The NEP did not enjoy the overwhelming support of the Communist Party. Many hardliners saw the NEP as a betrayal of the ideals of the revolution. Others were simply jealous of the wealth and power the NEPmen accumulated (Moss 2004, p. 230).
The Communists were split into two factions. The “right wing”, led by Nikolaj Bucharin, Alexej Rykov and Michail Tomskij, supported the NEP. The “left wing”, led by Leon Trotsky, Grigorij Zinoviev and Lev Kamenev, believed that the Soviet government should crack down on capitalism and create a purely Communist system.
Joseph Stalin tactically allied himself with the right wing in order to get rid of Trotsky, only to later oust the leaders of the right faction and seize power. He subsequently abolished the NEP and launched a ruthless programme of forced collectivization, nationalization of production and central economic planning (ibid., p. 242).
Deng Xiaoping’s Reform and Opening Up
In 2010 the People’s Republic of China (PRC) overtook Japan to become the world’s second-largest economy. China’s nominal GDP was $5.8 trillion, while Japan’s was $5.4 trillion.
By contrast, in 1972, China’s GDP stood at $113 billion, lower than Germany’s $299 billion, the United Kingdom’s $169 billion, Japan’s $479 billion, and the United States’ $1.2 trillion.
According to the World Bank: “Since China began to open up and reform its economy in 1978, GDP growth has averaged almost 10 percent a year, and more than 800 million people have been lifted out of poverty … China is now an upper-middle-income country.”
The architect of China’s reform and opening up policy was Deng Xiaoping (1904-1997). He and his allies fundamentally changed the trajectory of the PRC’s political and economic system by shifting away from the planned economy and the Maoist personality cult, while at the same time maintaining the absolute power of the Chinese Communist Party (CCP).
In many respects, the experiences of the Soviet Union and the PRC are inverted. The Soviet Union in the 1930s moved away from the NEP towards Stalin’s personality cult, terror and the centrally planned economy. The PRC, on the other hand, first went through Mao Zedong‘s personality cult and central planning, and later under Deng Xiaoping it embraced a mixed market economy and collective-bureacratic party leadership.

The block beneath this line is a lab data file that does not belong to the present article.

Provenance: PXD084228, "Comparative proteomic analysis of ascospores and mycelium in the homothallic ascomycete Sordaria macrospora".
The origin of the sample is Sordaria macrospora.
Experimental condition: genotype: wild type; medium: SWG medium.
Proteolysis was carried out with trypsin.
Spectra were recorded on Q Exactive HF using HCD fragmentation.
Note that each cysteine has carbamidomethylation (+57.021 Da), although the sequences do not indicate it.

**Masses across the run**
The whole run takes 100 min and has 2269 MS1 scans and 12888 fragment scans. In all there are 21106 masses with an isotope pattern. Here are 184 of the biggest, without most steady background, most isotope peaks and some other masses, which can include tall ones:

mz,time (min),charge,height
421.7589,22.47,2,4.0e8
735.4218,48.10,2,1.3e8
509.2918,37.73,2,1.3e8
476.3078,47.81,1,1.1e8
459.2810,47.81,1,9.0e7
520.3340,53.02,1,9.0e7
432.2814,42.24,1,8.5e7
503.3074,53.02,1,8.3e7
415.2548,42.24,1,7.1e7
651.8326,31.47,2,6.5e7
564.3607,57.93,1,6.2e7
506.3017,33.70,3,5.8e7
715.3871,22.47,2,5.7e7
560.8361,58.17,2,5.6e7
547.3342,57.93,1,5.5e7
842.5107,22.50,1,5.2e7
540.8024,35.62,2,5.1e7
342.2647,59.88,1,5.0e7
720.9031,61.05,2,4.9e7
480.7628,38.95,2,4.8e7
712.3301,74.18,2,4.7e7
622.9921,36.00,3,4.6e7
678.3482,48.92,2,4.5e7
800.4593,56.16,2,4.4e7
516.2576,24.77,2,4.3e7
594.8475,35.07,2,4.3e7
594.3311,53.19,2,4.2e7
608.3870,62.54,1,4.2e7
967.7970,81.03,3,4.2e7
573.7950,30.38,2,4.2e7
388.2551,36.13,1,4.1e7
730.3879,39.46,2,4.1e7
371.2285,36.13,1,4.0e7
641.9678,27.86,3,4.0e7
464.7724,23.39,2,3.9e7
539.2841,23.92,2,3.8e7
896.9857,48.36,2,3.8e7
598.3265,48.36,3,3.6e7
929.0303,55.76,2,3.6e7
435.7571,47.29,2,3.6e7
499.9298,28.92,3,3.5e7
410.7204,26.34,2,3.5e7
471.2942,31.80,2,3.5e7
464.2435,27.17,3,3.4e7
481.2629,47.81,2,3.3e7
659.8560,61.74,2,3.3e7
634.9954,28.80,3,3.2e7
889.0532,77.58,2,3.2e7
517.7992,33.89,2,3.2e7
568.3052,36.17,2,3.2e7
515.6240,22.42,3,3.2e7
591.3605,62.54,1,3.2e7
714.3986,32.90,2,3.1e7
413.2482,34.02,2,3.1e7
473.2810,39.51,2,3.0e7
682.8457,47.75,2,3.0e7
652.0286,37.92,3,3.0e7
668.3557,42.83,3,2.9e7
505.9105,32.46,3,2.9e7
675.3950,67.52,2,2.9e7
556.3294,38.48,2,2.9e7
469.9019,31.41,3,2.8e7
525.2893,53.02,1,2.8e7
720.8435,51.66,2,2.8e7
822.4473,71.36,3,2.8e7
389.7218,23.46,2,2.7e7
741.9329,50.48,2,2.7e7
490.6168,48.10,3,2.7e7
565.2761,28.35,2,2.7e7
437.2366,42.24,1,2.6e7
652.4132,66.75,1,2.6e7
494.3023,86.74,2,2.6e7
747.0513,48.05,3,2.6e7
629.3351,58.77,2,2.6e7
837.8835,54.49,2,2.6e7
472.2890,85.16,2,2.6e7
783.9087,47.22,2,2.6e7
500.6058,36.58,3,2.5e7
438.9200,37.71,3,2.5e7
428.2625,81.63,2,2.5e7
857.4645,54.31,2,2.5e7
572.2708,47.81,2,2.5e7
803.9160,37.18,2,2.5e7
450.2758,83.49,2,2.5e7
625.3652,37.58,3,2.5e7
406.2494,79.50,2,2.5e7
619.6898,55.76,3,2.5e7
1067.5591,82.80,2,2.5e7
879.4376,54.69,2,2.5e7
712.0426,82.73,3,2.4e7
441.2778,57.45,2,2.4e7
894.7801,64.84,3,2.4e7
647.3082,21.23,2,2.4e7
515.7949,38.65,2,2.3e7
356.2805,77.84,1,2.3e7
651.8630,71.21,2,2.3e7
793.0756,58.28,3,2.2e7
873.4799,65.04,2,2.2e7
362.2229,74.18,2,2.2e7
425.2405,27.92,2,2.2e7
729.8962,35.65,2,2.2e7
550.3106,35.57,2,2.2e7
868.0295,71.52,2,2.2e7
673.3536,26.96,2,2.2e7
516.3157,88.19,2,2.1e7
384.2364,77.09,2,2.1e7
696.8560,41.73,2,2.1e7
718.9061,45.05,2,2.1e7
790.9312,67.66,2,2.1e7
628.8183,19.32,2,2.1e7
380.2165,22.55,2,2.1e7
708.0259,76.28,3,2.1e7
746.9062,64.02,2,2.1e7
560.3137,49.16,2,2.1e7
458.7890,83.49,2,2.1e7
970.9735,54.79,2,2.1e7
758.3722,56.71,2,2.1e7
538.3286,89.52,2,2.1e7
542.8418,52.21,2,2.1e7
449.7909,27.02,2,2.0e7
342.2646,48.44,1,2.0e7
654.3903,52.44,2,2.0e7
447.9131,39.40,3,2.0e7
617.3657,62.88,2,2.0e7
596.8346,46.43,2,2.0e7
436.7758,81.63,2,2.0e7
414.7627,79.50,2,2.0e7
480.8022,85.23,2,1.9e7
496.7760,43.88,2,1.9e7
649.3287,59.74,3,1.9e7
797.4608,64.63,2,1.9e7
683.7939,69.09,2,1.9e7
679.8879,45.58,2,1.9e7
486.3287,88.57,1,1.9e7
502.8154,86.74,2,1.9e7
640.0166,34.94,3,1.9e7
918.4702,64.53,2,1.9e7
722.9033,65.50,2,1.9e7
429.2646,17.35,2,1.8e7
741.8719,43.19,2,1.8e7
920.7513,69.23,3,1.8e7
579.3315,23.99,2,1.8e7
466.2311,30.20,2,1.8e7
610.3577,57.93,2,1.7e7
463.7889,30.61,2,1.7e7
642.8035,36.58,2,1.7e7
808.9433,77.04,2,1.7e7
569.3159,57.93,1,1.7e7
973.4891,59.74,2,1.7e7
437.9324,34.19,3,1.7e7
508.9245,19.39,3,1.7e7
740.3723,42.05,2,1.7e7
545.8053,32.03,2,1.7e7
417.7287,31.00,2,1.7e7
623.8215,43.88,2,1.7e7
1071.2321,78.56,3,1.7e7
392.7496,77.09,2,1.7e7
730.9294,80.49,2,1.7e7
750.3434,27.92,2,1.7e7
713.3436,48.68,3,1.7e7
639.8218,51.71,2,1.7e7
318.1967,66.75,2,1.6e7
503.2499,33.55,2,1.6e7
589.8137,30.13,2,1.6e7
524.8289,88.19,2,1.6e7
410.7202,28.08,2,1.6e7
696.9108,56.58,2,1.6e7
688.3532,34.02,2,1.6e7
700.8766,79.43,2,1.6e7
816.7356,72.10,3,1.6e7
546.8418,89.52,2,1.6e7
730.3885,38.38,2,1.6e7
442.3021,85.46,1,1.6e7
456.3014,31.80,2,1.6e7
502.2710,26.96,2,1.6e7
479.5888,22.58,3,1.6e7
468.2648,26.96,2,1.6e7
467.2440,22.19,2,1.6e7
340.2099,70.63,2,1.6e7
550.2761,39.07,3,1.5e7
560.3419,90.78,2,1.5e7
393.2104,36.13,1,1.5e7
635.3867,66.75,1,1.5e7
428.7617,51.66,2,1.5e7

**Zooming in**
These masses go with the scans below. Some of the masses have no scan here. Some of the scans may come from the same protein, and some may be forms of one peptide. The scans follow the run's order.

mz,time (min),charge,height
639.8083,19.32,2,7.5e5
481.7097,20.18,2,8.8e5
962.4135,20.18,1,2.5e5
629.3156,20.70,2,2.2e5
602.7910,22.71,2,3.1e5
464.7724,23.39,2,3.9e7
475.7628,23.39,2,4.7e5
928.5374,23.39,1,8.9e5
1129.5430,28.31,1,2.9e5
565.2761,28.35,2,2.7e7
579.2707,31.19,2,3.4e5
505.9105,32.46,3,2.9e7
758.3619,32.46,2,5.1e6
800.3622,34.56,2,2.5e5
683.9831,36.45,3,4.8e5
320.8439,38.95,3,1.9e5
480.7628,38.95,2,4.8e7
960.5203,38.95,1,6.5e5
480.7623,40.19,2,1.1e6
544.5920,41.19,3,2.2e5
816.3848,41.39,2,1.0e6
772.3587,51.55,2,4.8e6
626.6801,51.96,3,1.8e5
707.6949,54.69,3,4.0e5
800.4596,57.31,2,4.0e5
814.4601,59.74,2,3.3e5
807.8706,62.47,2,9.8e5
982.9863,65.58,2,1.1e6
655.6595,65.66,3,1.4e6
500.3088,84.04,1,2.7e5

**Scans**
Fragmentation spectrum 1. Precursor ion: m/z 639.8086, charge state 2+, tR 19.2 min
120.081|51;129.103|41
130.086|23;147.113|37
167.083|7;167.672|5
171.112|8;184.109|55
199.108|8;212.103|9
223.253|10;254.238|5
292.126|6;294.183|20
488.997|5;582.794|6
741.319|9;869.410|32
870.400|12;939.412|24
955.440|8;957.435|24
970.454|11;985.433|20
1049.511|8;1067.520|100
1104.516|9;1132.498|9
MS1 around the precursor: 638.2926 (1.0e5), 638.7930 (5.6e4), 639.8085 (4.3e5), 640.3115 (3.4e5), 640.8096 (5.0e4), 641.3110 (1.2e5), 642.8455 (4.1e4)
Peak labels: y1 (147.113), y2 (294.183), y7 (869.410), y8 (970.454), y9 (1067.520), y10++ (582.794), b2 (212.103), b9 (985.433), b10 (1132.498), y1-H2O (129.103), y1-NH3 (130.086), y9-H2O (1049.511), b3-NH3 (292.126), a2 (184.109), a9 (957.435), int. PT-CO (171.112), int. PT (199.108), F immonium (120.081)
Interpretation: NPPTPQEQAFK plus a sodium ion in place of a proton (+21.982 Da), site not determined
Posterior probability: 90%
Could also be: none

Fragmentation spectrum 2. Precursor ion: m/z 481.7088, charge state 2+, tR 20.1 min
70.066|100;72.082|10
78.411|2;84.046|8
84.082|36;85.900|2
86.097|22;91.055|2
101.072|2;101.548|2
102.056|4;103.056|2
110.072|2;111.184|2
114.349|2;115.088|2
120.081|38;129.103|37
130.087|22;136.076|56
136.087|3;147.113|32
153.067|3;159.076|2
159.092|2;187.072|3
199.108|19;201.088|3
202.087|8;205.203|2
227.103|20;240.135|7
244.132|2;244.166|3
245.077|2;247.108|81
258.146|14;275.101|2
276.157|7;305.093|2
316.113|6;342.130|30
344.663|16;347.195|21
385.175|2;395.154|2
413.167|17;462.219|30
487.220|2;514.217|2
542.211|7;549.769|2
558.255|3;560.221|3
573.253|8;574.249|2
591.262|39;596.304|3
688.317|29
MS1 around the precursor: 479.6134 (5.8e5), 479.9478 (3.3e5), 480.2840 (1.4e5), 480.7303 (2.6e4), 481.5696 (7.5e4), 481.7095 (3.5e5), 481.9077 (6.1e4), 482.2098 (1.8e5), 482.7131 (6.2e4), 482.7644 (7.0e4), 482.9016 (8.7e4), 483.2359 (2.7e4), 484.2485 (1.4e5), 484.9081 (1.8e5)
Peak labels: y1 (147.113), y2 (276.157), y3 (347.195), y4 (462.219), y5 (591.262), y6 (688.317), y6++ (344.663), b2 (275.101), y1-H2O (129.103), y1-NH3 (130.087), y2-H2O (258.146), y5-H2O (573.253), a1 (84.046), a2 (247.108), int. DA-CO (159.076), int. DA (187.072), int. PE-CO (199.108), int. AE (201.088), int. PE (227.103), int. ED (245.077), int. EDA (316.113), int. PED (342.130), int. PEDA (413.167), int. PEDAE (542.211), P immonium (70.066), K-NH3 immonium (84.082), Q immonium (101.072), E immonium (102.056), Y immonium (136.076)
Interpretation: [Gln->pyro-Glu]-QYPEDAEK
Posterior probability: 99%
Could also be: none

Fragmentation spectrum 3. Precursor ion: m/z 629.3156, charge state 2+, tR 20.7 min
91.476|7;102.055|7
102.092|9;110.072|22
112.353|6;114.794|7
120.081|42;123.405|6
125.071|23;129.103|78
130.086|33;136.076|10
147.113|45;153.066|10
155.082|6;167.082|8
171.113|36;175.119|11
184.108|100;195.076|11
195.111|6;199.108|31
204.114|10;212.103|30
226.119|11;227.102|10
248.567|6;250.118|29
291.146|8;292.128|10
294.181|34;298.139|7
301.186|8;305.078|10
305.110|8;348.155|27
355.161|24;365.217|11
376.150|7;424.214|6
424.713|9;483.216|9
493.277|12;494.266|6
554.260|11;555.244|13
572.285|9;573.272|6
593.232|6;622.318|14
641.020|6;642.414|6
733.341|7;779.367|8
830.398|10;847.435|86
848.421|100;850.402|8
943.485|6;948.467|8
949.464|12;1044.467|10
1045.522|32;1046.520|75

As a young man Deng moved to France to take part in a student-worker programme, which allowed him to receive training and work in the country. During his seven years in France, from 1920 to 1927, he not only gained important personal experiences and knowledge working in factories and getting acquainted with Western society, but he was also drawn to the fledgeling Chinese Communist movement.
In 1923 he attended the first congress of European young Communists. In July 1924, he became a member of the CCP, which at that time had just about 1,000 members in China and France. Deng was not yet twenty years old. In 1926, after fellow Communists warned him that he might be arrested due to his political activities, he fled France and sought refuge in Soviet Russia (Vogel, E.F. (2013). Deng Xiaoping and the Transformation of China, chapter 1).
Deng arrived in Moscow on January 17, 1926, and two weeks later he was admitted to Sun Yat-sen University, which the Soviet authorities had recently established for the sole purpose of training members of the Guomindang (Chinese Nationalist Party) and of the CCP. Among the students were Chiang Ching-kuo, son of China’s soon-to-be leader Chiang Kai-shek, as well as two daughters and a son of the Chinese warlord Feng Yuxiang.
Deng attended classes eight hours a day, six days a week. His courses included the study of works by Marx, Engels, and Lenin, as well as classes on historical materialism, economic geography, the history of the Soviet Communist Party, and the history of the Chinese revolutionary movement.
During that time, the Soviet Union was still under the NEP. That was the Soviet system which Deng experienced first-hand and which left a long-lasting impression on him. As Ezra Vogel explained:
Deng believed, as did others at that time, that such an economic structure whereby private enterprise was allowed and foreign investment was encouraged, all under Communist Party leadership, promoted faster economic growth than could be achieved in capitalist economies. The fundamentals of the NEP, a market economy under Communist leadership, were similar to those of the economic policies that Deng would carry out when he was in charge of China’s Southwest Bureau in 1949 1952 and those that he would reintroduce in the 1980s (ibid.).
Deng returned to China in January 1927. During the civil war between the CCP and the Guomindang, he joined Mao Zedong’s forces and took part in the Long March (1934-1935). From then on, he remained a loyal follower of Mao, although the two men had quite different visions regarding China’s economic policy.
We have already mentioned that the Communist Party in Russia had a “right-wing” and a “left-wing” faction. The first supported the NEP and grew out of the first years of the Soviet experiment under Lenin’s leadership. The latter, championed by Stalin, advocated for the total control of the economy and every aspect of society by the state.
Mao Zedong was a Stalinist who created in China a command economy and a cult of personality. In 1953 Mao described Stalin as “the greatest genius of the present age, the great teacher of the world Communist movement”. Mao’s radical totalitarian ideology brought upon China the disasters of the Great Leap Forward and the Cultural Revolution.